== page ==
Toward Tinnitus Subtyping: or Finding a Key for Each Keylock
By Jorge P. Simoes, University of Regensburg
Dearest members of the Tinnitus Talk community,
My name is Jorge Simoes and I’m a PhD student in Regensburg, Germany, under the supervision of Dr. Winfried Schlee, Prof. Nathan Weisz, and Prof. Berthold Langguth. My interest in tinnitus sparked in 2016, when I developed tinnitus myself while I was a Master’s Student in Neurosciences. Like many of you, I went to a GP only to be scorned at: “Oh, that’s just tinnitus.” Since then, I decided to pursue an academic career in the field, and hopefully the insights of my work will translate into better care for tinnitus patients. On a personal note, my tinnitus is quite manageable; only during periods of great stress am I really annoyed by it, especially before sleep and exams.
I am one of the 15 students participating in the European School of Interdisciplinary Tinnitus Research (ESIT). ESIT students look into different aspects of tinnitus, such as the potential benefits of acoustic treatments and transcranial magnetic stimulation, the effects of hearing aids and cochlear implants, the effects of neurofeedback, improving cognitive behavior therapy for tinnitus, tinnitus epidemiology, the genetics of tinnitus, basic auditory neuroscience, and much more.
My work aims to subtype tinnitus. We can “decompose” tinnitus into many different elements: type of perceived sound, tinnitus caused by noise-trauma or by age-related hearing loss (just to name a couple of common tinnitus triggers), degree of accompanying hearing loss, presence of hyperacusis, bothersome versus non-bothersome tinnitus, and so on and so forth. I usually compare tinnitus heterogeneity with the picture below. It shows snacks with different characteristics: they differ in taste, shape, size, texture, flavour… However, it is not so difficult to separate the nuts from the raisins, and those two from the skittles.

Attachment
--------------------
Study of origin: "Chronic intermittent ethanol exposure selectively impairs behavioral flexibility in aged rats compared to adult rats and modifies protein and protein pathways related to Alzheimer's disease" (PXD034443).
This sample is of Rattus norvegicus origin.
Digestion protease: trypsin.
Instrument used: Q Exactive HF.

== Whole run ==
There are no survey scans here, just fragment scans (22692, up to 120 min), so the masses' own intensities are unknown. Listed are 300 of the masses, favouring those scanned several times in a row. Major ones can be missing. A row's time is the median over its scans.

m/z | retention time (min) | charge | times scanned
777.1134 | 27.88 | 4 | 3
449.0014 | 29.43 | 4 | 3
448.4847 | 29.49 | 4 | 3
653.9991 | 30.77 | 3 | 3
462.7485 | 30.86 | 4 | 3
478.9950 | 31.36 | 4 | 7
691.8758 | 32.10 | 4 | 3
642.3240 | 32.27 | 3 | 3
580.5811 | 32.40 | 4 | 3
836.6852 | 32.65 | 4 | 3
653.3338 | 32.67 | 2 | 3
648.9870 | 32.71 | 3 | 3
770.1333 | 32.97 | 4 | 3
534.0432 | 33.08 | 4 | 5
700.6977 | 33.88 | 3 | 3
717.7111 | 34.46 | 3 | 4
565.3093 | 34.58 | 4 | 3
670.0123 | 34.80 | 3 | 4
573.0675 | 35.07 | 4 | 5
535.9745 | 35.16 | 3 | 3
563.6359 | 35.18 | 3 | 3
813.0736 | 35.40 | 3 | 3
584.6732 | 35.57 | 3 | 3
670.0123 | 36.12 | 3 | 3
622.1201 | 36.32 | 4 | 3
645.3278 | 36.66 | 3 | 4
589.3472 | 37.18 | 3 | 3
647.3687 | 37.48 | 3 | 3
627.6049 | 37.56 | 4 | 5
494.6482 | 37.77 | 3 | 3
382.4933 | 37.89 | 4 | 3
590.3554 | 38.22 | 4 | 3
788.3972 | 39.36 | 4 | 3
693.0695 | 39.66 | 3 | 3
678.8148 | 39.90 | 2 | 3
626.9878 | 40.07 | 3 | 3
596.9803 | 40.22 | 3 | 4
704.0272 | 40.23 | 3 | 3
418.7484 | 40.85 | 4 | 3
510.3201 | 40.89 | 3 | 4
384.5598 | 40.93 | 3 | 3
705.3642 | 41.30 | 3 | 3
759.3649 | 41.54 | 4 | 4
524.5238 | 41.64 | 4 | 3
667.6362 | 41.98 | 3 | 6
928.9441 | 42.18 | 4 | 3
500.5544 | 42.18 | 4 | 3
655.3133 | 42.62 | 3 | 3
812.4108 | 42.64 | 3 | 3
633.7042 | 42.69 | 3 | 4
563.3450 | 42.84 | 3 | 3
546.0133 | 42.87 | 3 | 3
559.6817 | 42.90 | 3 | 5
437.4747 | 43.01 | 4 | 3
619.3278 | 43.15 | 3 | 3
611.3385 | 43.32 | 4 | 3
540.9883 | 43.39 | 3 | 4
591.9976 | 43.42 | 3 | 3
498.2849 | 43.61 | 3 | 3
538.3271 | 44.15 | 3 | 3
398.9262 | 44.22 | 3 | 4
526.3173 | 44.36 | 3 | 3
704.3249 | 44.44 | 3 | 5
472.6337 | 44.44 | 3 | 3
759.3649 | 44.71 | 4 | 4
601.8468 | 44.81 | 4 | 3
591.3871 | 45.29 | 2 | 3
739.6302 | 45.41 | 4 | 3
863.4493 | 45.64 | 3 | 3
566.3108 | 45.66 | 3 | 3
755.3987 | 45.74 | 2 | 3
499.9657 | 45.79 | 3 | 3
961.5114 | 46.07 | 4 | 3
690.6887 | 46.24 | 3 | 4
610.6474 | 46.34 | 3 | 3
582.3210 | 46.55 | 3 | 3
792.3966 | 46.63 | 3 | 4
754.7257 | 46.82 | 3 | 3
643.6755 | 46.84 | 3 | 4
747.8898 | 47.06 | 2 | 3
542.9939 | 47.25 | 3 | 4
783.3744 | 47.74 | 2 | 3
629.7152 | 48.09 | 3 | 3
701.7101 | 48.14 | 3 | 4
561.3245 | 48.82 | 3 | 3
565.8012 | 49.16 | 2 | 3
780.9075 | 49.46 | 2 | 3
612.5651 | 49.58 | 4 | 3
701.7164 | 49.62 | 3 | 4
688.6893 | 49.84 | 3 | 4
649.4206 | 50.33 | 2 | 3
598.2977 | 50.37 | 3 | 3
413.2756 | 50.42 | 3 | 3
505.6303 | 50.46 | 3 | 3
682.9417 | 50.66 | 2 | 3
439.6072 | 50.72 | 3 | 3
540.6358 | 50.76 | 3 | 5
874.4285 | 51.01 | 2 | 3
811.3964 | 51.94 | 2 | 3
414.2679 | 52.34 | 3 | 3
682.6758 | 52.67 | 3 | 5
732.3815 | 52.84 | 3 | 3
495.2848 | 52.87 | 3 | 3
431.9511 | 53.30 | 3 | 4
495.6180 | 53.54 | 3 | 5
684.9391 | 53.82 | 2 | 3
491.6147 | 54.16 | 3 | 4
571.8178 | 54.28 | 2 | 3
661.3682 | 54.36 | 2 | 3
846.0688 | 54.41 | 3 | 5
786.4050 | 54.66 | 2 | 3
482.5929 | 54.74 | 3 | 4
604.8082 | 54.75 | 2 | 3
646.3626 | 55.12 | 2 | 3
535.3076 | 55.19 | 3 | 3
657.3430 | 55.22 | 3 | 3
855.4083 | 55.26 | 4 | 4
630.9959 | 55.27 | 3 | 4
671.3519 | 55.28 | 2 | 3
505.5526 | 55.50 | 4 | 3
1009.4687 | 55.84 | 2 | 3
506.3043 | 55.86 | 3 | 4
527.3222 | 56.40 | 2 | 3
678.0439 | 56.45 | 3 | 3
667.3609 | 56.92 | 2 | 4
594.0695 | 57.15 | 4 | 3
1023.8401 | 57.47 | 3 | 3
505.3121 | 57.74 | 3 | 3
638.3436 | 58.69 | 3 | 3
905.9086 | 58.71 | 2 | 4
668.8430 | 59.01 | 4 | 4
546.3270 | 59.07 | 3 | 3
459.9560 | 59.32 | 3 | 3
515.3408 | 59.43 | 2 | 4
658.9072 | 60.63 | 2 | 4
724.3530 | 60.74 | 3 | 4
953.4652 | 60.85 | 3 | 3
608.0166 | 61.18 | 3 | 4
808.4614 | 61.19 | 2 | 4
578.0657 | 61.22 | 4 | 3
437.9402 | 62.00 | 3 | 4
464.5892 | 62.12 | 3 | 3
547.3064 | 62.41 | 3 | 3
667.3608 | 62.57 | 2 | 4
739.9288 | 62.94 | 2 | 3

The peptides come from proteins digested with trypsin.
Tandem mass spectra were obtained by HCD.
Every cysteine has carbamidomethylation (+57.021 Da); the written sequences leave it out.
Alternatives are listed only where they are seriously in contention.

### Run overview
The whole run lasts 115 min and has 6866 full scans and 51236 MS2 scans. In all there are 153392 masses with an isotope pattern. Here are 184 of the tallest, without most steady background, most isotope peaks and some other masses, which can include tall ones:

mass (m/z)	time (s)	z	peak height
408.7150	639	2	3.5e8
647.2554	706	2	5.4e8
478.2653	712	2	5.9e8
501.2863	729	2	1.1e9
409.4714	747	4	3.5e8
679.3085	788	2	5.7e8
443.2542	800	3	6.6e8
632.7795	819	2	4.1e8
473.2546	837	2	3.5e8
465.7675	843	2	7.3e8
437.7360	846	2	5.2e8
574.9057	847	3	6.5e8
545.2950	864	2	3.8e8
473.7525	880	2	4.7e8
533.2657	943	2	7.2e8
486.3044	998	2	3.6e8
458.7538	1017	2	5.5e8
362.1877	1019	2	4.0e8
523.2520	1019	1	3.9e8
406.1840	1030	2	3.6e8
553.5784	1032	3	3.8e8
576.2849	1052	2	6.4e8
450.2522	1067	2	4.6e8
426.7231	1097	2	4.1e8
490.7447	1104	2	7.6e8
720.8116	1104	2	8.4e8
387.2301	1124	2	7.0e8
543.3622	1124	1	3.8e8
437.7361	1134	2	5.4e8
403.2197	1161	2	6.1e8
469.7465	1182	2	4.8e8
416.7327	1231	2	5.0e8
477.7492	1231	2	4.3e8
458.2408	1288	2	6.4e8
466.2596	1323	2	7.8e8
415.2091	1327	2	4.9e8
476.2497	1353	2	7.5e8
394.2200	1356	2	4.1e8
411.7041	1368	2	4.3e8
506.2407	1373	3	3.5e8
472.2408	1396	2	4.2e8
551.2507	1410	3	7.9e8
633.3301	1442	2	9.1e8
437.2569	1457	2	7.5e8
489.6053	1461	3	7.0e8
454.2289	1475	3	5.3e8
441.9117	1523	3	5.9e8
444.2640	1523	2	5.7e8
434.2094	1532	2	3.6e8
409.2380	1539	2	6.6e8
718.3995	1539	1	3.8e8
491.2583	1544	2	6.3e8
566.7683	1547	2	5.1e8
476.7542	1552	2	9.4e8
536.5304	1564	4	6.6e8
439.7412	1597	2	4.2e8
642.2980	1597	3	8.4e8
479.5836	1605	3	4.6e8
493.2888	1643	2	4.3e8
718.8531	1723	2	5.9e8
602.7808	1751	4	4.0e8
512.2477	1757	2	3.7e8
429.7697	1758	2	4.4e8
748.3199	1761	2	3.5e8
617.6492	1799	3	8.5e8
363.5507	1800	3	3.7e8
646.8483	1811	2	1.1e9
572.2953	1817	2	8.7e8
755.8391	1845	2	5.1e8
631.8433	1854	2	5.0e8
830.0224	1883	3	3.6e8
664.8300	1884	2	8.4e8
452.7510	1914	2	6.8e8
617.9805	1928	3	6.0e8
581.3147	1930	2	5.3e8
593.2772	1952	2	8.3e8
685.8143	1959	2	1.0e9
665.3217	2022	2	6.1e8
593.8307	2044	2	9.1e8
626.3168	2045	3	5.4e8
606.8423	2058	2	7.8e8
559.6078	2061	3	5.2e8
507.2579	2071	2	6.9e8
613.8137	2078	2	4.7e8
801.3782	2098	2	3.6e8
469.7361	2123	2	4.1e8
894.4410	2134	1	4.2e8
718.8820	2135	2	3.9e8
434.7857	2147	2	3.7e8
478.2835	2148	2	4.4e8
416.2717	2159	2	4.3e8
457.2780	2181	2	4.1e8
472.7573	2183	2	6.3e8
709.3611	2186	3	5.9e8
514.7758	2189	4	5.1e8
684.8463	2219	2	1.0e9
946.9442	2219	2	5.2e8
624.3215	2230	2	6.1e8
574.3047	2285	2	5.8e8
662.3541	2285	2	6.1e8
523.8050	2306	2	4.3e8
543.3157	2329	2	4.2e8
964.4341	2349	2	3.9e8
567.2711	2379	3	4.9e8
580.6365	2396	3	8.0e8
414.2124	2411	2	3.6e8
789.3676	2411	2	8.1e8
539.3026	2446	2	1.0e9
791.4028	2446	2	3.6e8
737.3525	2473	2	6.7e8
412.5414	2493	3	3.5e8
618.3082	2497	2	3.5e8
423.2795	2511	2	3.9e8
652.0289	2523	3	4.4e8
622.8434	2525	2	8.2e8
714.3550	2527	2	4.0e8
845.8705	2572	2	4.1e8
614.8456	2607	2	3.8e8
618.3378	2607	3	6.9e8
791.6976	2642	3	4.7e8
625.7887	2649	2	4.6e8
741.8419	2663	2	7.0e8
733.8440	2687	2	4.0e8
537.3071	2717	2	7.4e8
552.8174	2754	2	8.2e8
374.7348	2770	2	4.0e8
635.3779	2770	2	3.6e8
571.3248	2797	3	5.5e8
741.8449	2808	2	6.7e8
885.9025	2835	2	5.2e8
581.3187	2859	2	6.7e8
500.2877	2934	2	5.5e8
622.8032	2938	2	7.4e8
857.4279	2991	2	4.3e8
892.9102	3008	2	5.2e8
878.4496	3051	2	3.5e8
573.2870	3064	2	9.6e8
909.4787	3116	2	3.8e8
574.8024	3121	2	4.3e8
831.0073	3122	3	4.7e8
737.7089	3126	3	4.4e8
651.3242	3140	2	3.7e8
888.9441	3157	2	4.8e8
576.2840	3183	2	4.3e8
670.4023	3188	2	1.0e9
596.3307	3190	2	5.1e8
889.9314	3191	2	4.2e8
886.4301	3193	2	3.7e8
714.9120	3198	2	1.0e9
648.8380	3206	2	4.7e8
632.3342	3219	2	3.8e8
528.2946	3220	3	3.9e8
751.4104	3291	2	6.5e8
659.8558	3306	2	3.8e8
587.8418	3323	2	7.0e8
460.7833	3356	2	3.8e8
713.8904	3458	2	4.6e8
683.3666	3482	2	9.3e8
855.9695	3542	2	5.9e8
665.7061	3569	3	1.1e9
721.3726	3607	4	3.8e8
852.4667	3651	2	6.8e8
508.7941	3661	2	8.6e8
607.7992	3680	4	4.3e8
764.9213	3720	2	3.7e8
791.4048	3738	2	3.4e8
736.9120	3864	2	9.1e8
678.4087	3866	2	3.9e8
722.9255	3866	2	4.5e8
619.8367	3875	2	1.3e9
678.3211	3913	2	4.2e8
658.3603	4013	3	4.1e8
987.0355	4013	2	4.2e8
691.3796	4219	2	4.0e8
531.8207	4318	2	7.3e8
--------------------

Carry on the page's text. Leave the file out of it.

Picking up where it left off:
Separating tinnitus into different types, however, presents some challenges. What are the “raisins”, “nuts”, and “skittles” of tinnitus? That’s what my work focuses on.
One can wonder why subtyping tinnitus is so important to begin with. We hypothesize that different patients will need different treatments depending on the flavour, texture, and shape of their tinnitus. For instance, we already know that cochlear implants can reduce tinnitus for patients with single-sided deafness. In other words, we know that cochlear implants benefit a subtype of patients. Also, we see in our clinical practice that certain treatments are working really well for some patients, while other patients are simply not responding to it. We often do not know why only a subset of patients improve, but we believe that tinnitus heterogeneity is a plausible explanation. Other clinicians and researchers share this opinion and this experience in their clinical work, and discussions on the Tinnitus Talk forum hint at a similar phenomenon.
“Heterogeneity” and “subtyping” are two words that are part of the zeitgeist in the tinnitus field. We hope that a greater understanding of them will translate into personalised treatments. Maybe, just like each keylock needs a specific key, each tinnitus patient needs a specific treatment.
Subtyping and Tinnitus Talk
When I started my PhD, my supervisor introduced me to Markku and Steve. They had an incredible dataset from a survey conducted in 2016 among members of the Tinnitus Talk forum. We had a lot of information about patients’ characteristics, the treatments they had tried, and their outcomes. We first investigated whether the outcome of a treatment (for example, neurofeedback) could be used to predict the outcome of a second treatment (for example, acoustic stimulation). We presented the results last year at the Tinnitus Research Initiative (TRI) conference, and the poster is available here.